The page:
If the first objective was a new one at the national level, the second aimed at enriching international knowledge. Thus, although in the specialty Western literature there are numerous examples of social research cases where visual data were used, there are very few studies in which the results obtained after the application of the visual techniques are compared with the results obtained from the application of classical techniques in identical or similar research situations.

In order to accomplish these goals, I formed a team where each member was responsible for applying one or more visual techniques in their own research projects. Most team members applied these new techniques in their field of interest and expertise, in projects they had previously worked on with techniques other than the visual ones. Firstly, my colleagues became acquainted with the new techniques, then, they applied them for the first time in their research and, in the end, they compared the newly obtained results to previous results from identical or similar studies in which they applied classical research techniques.

Each team member had their own research objective so that a spectacular variety of situations where we applied visual techniques resulted. Therefore, we have set as objectives: to capture community dynamics in Drăguş village, to identify the specific characteristics of volunteers in the social field, to find out what the defining aspects of adolescents’ identity are, to discover how elderly people’s identity changes after retirement, to identify the way in which preschoolers and early schoolers represent divinity, to discover the manner in which the partner is perceived at different stages of the family life cycle by social workers, and to find out in what contexts bound to school activities students experiment moral emotions – shame, embarrassment, and guilt. None of these objectives has ever been addressed from a visual perspective, either in Romania or abroad (it is only the one referring to adolescent identity that might have approximate correspondence in the specialty international literature).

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From a methodological point of view, the plan was that each member of the team should choose (depending on the research objectives, participants’ availability, ethical, deontological limitations, etc.) and should apply one or more of the existing visual methods and techniques of data collection. For example, to capture in images the studied ‘object’ – namely, to take photos, to film or, in the impossibility of using the cameras, to draw what they see; to collect already available or provoked visual documents; to perform visual elicitation interviews, etc.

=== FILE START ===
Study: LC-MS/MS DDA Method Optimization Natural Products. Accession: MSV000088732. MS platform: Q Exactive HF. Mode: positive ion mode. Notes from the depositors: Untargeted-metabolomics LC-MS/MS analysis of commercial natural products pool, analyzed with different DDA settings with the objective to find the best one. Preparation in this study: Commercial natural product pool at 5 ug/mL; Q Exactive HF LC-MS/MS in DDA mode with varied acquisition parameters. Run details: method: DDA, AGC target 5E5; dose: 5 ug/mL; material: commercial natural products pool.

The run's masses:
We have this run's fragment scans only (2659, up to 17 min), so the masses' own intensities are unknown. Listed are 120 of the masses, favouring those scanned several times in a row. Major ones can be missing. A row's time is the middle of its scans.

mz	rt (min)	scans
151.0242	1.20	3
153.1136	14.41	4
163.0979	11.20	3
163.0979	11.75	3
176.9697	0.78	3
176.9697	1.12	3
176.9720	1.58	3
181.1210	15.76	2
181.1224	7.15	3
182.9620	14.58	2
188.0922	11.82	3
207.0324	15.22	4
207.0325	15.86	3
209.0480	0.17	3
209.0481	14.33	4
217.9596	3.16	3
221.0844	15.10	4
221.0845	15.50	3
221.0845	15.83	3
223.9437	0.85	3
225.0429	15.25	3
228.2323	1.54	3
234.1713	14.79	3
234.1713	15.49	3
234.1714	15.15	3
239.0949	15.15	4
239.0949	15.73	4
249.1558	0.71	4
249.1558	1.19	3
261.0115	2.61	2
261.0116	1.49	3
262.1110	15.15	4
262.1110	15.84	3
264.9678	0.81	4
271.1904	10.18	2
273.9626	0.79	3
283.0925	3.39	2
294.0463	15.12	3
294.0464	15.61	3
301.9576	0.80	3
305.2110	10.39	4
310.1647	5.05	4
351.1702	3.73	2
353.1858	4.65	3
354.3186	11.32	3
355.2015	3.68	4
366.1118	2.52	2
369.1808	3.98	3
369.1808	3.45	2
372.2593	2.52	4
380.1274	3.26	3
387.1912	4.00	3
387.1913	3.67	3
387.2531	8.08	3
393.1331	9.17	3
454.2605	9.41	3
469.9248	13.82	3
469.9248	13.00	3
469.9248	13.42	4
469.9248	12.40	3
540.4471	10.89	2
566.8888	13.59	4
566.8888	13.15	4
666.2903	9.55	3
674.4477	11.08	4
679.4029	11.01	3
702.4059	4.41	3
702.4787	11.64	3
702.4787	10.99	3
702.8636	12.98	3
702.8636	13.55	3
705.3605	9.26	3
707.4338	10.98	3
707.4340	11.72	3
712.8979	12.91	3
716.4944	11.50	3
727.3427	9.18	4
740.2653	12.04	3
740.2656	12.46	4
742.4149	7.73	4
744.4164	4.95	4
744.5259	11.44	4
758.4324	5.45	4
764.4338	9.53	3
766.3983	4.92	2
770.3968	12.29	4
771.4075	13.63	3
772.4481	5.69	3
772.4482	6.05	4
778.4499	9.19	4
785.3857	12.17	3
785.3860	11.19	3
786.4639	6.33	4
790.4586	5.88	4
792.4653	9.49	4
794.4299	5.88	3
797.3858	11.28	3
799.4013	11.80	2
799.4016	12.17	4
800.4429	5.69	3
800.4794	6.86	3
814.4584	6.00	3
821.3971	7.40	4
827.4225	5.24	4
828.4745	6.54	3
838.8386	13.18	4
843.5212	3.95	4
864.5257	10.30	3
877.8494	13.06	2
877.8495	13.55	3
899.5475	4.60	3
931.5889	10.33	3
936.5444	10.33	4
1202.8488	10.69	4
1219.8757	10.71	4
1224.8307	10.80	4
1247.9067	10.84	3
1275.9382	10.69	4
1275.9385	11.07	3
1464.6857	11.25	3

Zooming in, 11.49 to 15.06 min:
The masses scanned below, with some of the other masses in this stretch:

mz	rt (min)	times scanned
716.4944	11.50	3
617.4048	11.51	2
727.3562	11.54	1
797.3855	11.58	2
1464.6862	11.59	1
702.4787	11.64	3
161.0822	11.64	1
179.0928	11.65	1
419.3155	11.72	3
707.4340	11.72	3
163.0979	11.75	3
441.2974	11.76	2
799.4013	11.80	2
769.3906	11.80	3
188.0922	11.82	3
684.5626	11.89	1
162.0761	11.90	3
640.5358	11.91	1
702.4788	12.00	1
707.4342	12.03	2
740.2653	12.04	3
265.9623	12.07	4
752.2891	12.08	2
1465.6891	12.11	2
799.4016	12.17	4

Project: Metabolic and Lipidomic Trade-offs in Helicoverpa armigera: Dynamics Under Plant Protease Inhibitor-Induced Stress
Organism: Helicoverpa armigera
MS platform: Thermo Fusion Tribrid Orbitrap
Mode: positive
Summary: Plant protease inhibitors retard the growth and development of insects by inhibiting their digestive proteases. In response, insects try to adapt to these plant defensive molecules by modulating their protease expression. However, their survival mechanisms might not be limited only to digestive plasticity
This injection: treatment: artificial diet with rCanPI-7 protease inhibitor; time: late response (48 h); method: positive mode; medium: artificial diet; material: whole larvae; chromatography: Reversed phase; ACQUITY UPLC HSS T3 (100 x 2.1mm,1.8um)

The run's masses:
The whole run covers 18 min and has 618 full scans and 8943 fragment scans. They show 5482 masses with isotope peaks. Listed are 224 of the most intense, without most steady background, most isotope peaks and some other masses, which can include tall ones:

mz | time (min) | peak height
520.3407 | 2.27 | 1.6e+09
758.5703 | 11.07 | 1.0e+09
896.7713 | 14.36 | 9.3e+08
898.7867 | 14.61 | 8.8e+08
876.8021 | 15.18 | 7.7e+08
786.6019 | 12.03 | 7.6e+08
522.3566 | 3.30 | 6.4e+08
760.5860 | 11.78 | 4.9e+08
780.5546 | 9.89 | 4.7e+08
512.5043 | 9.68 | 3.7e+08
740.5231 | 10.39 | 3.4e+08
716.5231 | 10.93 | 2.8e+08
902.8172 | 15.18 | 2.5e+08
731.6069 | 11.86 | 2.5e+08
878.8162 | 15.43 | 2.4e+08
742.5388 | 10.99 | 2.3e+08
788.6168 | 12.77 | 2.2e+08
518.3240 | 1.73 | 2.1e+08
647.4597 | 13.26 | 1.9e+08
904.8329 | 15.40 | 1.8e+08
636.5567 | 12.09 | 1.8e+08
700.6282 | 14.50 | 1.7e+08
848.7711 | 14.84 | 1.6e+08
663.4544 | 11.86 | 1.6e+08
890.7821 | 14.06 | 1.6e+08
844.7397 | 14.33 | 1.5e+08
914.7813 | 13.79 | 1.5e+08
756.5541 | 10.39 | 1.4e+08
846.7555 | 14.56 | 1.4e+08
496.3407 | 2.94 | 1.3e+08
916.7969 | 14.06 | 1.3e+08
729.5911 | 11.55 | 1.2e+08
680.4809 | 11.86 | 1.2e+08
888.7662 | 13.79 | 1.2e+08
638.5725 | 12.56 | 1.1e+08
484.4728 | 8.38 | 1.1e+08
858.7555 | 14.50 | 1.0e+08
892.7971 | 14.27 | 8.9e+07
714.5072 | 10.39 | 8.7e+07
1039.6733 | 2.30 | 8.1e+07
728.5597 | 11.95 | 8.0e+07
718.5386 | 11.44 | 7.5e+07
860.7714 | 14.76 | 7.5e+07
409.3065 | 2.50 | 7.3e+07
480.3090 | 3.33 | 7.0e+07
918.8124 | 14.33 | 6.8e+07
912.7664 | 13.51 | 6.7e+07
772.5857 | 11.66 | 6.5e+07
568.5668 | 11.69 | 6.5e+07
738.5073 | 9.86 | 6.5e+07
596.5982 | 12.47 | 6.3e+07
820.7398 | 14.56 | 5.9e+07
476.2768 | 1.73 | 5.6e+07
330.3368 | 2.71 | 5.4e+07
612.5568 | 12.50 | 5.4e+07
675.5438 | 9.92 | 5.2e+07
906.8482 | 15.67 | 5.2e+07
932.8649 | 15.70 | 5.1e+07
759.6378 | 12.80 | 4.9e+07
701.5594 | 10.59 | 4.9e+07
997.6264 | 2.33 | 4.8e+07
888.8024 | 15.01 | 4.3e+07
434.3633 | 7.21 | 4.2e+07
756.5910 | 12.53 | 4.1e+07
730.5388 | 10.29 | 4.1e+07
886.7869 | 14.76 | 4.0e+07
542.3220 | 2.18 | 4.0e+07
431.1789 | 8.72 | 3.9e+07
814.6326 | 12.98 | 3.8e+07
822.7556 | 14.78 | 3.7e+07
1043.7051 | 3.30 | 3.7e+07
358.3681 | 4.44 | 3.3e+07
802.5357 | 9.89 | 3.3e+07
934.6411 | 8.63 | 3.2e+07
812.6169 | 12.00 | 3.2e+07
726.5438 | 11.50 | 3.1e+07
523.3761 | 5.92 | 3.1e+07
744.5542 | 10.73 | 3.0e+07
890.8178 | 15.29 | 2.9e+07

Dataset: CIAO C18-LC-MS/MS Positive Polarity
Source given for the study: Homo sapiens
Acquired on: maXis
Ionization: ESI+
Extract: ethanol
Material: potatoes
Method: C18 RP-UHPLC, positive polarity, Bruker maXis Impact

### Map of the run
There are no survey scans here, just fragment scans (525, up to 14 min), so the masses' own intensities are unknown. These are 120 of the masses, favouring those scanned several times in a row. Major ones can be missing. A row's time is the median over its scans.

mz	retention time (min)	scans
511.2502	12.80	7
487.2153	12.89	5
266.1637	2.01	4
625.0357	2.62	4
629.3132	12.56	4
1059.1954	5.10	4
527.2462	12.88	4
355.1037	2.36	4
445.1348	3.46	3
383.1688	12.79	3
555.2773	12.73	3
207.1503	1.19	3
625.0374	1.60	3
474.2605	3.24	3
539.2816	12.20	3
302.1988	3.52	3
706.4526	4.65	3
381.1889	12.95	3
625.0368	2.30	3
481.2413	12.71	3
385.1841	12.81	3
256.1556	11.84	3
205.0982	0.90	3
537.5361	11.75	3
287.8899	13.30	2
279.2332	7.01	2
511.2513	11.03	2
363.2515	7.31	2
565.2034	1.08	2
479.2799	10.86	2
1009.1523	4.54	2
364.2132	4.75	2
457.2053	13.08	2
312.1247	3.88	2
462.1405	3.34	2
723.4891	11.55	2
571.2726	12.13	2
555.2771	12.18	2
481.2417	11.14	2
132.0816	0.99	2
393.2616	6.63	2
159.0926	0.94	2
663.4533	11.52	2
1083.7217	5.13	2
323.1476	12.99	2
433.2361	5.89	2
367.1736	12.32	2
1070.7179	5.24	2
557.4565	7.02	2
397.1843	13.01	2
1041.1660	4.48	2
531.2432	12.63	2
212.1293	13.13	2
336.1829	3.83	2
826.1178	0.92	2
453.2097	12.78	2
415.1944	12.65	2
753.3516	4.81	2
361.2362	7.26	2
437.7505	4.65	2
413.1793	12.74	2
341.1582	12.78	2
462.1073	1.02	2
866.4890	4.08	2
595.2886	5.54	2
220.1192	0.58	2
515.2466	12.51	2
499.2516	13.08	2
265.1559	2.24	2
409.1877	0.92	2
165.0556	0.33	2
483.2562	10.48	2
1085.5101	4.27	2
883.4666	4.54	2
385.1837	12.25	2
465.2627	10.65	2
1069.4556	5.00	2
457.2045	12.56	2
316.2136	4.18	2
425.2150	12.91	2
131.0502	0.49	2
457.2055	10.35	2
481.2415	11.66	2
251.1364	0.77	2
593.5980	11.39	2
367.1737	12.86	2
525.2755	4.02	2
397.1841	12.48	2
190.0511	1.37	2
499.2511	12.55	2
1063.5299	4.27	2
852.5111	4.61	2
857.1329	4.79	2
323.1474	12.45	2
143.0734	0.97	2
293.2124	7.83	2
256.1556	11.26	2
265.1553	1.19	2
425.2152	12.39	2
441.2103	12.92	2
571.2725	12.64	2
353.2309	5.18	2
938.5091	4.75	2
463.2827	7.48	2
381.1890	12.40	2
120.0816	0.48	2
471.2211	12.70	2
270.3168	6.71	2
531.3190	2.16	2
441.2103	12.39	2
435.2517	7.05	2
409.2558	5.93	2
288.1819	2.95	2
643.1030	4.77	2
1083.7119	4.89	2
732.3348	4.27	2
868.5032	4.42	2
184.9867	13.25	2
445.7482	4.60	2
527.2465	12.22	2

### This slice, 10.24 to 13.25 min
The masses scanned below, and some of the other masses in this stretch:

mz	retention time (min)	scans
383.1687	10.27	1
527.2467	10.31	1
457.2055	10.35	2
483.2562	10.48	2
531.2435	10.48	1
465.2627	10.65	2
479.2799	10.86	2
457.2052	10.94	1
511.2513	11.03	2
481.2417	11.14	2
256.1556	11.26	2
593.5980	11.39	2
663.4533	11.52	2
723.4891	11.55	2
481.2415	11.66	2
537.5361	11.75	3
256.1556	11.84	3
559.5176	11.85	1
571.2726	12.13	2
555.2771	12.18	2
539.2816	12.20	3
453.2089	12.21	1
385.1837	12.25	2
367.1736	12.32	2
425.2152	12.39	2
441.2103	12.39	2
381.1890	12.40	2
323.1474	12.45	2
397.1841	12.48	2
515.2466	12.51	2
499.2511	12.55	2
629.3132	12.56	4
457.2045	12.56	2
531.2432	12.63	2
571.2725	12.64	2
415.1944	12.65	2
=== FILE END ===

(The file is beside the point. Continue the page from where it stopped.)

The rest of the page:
Then, each member of the team had to process and analyze the collected data, for example, by classification (using a priori or emergent categories), by quantification, counting, etc. The processing and analysis operations of the images referred to the content of the images and to the interpretations given by the participants, without the researchers attributing meaning to some of the components of the visual representations (as psychologists usually do). For example, a drawn hollow was nothing else than a hollow or the place where the subject would hide from his/her parents (as he/she confessed in the interview), not a childhood trauma as a psychologist would interpret it. We were interested in the perspective of those under study, in the interpretations that they gave to the elements in the images; we processed and analyzed the aspects obvious to the researcher or the aspects revealed by the subjects in the interviews about images, not the unconscious aspects revealed by any psychoanalysis.